Mortgage data is missing piece in credit puzzle
(Published by South China Morning Post, 30 May 2007)
In August 2003, Hong Kong improved the personal data collection of consumer credit information by collecting positive credit data for all unsecured loans from banks and other financial institutions.
In Hong Kong, positive credit data comprises all available and utilised credit lines from each consumer’s credit cards and unsecured personal loans.
After this successful introduction, the consumer credit database size grew from two million to more than 21 million records by the end of last year.
During the lead-up to the sharing of this new set of consumer data, there was much anticipation and speculation on whether secured consumer credit data would also be shared, in particular, residential mortgage loan data.
Interestingly, many consumer banking executives commented that it would only be a matter of time before mortgage loan information would eventually have to be shared as well.
Nearly four years later, it appears that very little progress has been made in getting the largest portion of outstanding consumer credit data into the database. Has the market become complacent because of the economic rebound and banks no longer believe the value in supporting a comprehensive consumer credit database for Hong Kong?
By looking more carefully at the statistics, the real story can be revealed. Since 1997, the percentage of outstanding residential mortgages extended to individuals (both private sector and government subsidised housing programmes) in Hong Kong comprises the largest percentage of all consumer loans, about 85 to 90 per cent.
In addition, during this past decade, the four largest banks in Hong Kong have originated and retained nearly 70 per cent of all residential mortgages. So, while the sharing of 10 to 15 per cent of positive consumer credit data (only for unsecured loans) was a definite step in the right direction, the reluctance by the major banks to share their residential mortgage data places Hong Kong’s consumer credit reporting framework woefully behind its Asian neighbours and, interestingly, China.
As shown in the table, Hong Kong clearly lags behind others in Asia by not including positive residential mortgage consumer data as part of the comprehensive consumer credit data bureau.
Further evidence that additional consumer data is needed to provide a complete credit profile of each individual borrower is the persistent high charge-off amounts for credit cards. Last year, banks in Hong Kong charged off more than HK$2 billion in bad debt, or about 3.15 per cent of the average total receivables.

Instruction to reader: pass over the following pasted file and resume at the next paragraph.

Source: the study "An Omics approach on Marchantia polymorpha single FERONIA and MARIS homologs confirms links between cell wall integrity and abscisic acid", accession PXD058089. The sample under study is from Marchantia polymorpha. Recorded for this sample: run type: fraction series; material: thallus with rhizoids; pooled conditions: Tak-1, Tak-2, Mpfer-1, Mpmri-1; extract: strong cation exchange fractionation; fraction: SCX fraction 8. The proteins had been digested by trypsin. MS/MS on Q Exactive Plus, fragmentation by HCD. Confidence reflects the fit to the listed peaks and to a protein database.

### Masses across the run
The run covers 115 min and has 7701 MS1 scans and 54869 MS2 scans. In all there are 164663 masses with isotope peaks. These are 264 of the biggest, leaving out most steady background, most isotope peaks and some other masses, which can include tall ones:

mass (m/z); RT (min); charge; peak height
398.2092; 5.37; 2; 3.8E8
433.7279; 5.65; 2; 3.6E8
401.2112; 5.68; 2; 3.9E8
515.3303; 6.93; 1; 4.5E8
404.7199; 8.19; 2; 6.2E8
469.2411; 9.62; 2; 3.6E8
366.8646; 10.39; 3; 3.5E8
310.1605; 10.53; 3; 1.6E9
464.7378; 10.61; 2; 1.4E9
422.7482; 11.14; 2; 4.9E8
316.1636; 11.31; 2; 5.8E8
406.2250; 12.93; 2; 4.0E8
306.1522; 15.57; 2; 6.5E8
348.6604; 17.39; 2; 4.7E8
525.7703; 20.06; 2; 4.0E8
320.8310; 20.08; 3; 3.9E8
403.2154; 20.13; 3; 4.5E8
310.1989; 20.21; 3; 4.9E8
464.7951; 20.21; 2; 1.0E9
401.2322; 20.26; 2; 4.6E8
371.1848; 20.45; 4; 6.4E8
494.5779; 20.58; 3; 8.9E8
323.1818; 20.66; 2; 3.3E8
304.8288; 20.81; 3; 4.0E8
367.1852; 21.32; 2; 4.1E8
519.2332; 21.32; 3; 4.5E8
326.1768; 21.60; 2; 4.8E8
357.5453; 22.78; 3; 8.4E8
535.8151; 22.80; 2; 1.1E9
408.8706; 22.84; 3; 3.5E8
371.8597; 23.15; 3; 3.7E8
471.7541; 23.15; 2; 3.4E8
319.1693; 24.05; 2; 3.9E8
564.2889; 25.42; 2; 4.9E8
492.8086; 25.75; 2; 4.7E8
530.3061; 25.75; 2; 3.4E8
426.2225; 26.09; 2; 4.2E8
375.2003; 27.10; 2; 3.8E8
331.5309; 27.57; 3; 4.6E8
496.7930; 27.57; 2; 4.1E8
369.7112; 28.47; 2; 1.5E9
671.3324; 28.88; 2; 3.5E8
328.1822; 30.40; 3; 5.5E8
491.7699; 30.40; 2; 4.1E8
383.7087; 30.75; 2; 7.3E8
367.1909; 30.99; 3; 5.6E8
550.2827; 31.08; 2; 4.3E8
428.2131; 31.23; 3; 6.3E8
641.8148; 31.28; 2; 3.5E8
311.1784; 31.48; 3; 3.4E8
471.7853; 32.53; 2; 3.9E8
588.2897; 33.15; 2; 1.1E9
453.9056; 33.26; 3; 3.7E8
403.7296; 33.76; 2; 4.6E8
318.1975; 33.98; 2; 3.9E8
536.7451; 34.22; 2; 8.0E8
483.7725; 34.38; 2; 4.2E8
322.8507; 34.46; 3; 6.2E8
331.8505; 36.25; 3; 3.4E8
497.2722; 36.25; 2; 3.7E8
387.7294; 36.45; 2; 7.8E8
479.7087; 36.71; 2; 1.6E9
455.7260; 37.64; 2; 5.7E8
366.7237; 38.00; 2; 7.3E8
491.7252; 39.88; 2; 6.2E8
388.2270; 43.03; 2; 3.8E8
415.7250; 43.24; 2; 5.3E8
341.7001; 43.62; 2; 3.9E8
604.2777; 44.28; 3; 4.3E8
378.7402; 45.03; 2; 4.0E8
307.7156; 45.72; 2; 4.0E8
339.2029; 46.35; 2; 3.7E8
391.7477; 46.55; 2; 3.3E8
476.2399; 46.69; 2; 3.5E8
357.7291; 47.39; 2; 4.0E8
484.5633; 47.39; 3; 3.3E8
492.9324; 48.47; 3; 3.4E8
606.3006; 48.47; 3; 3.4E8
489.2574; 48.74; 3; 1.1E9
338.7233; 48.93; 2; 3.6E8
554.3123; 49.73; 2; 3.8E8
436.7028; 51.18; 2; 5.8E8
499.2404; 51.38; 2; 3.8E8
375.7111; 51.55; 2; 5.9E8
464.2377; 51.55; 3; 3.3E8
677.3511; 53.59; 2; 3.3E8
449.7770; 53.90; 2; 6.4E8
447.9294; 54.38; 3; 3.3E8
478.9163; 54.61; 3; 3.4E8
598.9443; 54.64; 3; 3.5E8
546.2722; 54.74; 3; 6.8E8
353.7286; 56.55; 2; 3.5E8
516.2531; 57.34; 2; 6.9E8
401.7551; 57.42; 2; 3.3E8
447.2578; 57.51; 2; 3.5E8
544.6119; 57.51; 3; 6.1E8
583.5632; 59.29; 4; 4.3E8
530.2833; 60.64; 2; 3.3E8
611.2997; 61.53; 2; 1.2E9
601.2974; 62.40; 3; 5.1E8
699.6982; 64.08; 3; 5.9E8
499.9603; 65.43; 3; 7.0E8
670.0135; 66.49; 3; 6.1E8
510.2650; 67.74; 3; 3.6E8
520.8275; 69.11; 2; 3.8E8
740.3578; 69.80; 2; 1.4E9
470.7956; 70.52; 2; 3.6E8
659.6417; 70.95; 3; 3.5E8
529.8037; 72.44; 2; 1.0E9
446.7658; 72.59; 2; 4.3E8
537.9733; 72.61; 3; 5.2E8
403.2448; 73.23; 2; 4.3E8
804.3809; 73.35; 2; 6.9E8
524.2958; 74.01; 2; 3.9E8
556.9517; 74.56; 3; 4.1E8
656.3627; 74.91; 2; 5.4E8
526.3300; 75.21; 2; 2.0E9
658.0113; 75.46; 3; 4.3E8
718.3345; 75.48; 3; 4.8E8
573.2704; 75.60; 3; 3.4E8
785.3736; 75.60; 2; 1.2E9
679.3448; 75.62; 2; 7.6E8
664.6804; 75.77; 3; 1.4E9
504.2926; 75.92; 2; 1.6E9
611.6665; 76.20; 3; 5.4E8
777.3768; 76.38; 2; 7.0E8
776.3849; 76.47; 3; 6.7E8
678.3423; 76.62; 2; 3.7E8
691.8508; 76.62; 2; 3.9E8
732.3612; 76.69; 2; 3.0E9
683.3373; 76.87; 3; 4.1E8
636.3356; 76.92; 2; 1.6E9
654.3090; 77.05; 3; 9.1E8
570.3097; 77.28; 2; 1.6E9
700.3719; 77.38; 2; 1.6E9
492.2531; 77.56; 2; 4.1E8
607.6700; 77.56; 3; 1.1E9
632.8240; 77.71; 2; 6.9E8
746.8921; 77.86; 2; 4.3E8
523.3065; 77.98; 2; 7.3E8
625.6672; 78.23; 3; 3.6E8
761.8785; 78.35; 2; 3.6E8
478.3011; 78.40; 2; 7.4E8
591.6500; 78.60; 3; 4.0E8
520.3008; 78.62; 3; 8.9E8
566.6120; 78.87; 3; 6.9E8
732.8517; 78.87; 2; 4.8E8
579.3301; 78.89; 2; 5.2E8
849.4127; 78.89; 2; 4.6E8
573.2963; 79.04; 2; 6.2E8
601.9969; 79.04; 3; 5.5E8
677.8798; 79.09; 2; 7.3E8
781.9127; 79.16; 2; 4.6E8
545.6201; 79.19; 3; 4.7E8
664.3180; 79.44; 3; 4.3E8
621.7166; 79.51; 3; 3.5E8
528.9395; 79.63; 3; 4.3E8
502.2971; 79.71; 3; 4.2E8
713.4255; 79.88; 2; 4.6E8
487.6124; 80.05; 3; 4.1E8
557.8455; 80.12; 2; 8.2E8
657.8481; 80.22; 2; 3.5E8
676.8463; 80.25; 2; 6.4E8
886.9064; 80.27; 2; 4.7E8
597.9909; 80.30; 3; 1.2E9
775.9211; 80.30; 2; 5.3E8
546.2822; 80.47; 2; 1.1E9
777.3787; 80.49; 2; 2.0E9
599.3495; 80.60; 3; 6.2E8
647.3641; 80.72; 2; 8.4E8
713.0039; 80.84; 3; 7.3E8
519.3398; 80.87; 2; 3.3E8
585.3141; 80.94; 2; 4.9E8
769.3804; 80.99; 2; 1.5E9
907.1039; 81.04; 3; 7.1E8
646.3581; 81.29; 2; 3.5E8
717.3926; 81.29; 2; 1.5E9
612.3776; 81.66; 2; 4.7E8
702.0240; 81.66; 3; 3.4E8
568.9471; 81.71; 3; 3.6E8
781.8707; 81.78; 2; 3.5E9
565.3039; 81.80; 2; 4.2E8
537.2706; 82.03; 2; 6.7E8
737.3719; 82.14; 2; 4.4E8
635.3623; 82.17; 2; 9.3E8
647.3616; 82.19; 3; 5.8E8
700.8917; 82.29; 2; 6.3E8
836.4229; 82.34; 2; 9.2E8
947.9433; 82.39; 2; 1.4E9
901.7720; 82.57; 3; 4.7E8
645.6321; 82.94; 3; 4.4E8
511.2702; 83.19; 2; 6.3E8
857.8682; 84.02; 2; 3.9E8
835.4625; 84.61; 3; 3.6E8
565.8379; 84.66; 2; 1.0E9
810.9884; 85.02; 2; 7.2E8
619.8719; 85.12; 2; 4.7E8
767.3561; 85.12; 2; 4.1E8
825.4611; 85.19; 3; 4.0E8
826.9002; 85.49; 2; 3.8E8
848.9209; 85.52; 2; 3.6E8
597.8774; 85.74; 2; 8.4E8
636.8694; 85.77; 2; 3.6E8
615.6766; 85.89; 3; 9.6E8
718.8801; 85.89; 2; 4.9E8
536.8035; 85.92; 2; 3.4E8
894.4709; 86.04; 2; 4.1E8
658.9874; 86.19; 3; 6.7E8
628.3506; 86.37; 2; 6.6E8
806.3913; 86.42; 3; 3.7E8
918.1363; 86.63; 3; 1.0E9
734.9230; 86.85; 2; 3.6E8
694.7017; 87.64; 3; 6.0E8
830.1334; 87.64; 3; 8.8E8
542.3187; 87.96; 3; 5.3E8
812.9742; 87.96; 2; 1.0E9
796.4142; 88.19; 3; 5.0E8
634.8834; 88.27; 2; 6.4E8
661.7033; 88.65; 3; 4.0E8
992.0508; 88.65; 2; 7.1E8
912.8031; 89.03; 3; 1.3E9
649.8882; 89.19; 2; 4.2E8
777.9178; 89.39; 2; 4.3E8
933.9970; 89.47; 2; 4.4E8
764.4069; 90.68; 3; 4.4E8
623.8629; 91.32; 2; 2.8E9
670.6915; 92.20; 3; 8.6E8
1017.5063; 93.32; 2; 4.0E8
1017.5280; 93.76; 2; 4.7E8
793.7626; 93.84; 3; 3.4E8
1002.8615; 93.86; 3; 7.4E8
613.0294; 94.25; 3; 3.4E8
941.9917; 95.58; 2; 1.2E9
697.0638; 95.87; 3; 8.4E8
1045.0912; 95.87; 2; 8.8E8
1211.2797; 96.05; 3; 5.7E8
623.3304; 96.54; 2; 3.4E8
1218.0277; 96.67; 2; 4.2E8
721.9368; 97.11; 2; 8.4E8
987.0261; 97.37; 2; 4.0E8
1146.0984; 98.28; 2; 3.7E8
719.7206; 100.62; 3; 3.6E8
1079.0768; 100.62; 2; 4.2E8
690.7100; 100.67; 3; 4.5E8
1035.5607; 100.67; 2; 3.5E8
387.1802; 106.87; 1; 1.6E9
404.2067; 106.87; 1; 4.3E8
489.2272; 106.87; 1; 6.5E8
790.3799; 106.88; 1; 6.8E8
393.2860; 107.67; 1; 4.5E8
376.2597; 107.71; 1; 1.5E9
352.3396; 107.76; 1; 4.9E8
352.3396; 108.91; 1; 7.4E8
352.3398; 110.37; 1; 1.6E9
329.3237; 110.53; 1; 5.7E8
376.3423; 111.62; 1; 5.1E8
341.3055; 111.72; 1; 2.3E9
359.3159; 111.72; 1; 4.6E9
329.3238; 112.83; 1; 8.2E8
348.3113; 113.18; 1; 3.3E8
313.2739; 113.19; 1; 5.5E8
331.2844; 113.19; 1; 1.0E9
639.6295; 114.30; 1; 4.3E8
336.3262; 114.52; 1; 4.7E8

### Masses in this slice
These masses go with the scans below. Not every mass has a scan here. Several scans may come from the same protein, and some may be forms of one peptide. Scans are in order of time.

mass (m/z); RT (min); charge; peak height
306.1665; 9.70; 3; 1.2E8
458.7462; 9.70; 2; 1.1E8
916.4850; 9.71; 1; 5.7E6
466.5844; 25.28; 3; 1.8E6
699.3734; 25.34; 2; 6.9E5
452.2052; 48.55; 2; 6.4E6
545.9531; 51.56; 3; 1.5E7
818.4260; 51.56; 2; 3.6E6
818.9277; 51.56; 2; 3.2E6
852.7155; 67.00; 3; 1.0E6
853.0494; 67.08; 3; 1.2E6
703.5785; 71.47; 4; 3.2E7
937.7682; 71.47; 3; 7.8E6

While this percentage is a far cry from the peak charge-off rate of 13.36 per cent in 2002, where banks wrote off more than HK$8 billion, the absolute amount of charge-offs last year is still substantial and grew 14 per cent from 2005.
As a result of the Asian financial crisis and our fixed exchange rate system, Hong Kong suffered the steepest property price depreciation in Asia with residential prices falling by nearly 75 per cent from peak to trough (1997 to 2003).
What surprised many market professionals was the stellar repayment record of mortgages as delinquencies only reached 1.43 per cent in 2001. However, only after thousands of personal bankruptcies were filed did consumer banking credit officers realise that many mortgagors began to take out higher interest rate loans (such as cash advances from credit cards or other unsecured loans) to maintain their regular monthly mortgage payment.
If Hong Kong’s consumer credit database had contained a comprehensive credit profile of borrowers, which included all unsecured and secured loans, banks would have been able to detect the early warning signs of such occurrences and minimised their credit card losses.
As Hong Kong’s banking industry is practically an oligopoly, the largest banks have resisted and will continue to resist sharing residential mortgage information. If Hong Kong wants to maintain its status as an international financial centre, it is essential that the largest portion of consumer credit data – mortgages – be shared with the market. Otherwise, this deficiency will clearly hinder the development of Hong Kong’s the mortgage and consumer finance market as evidenced by the lack of innovative products offered by banks.
Director and Founder of Pan Asian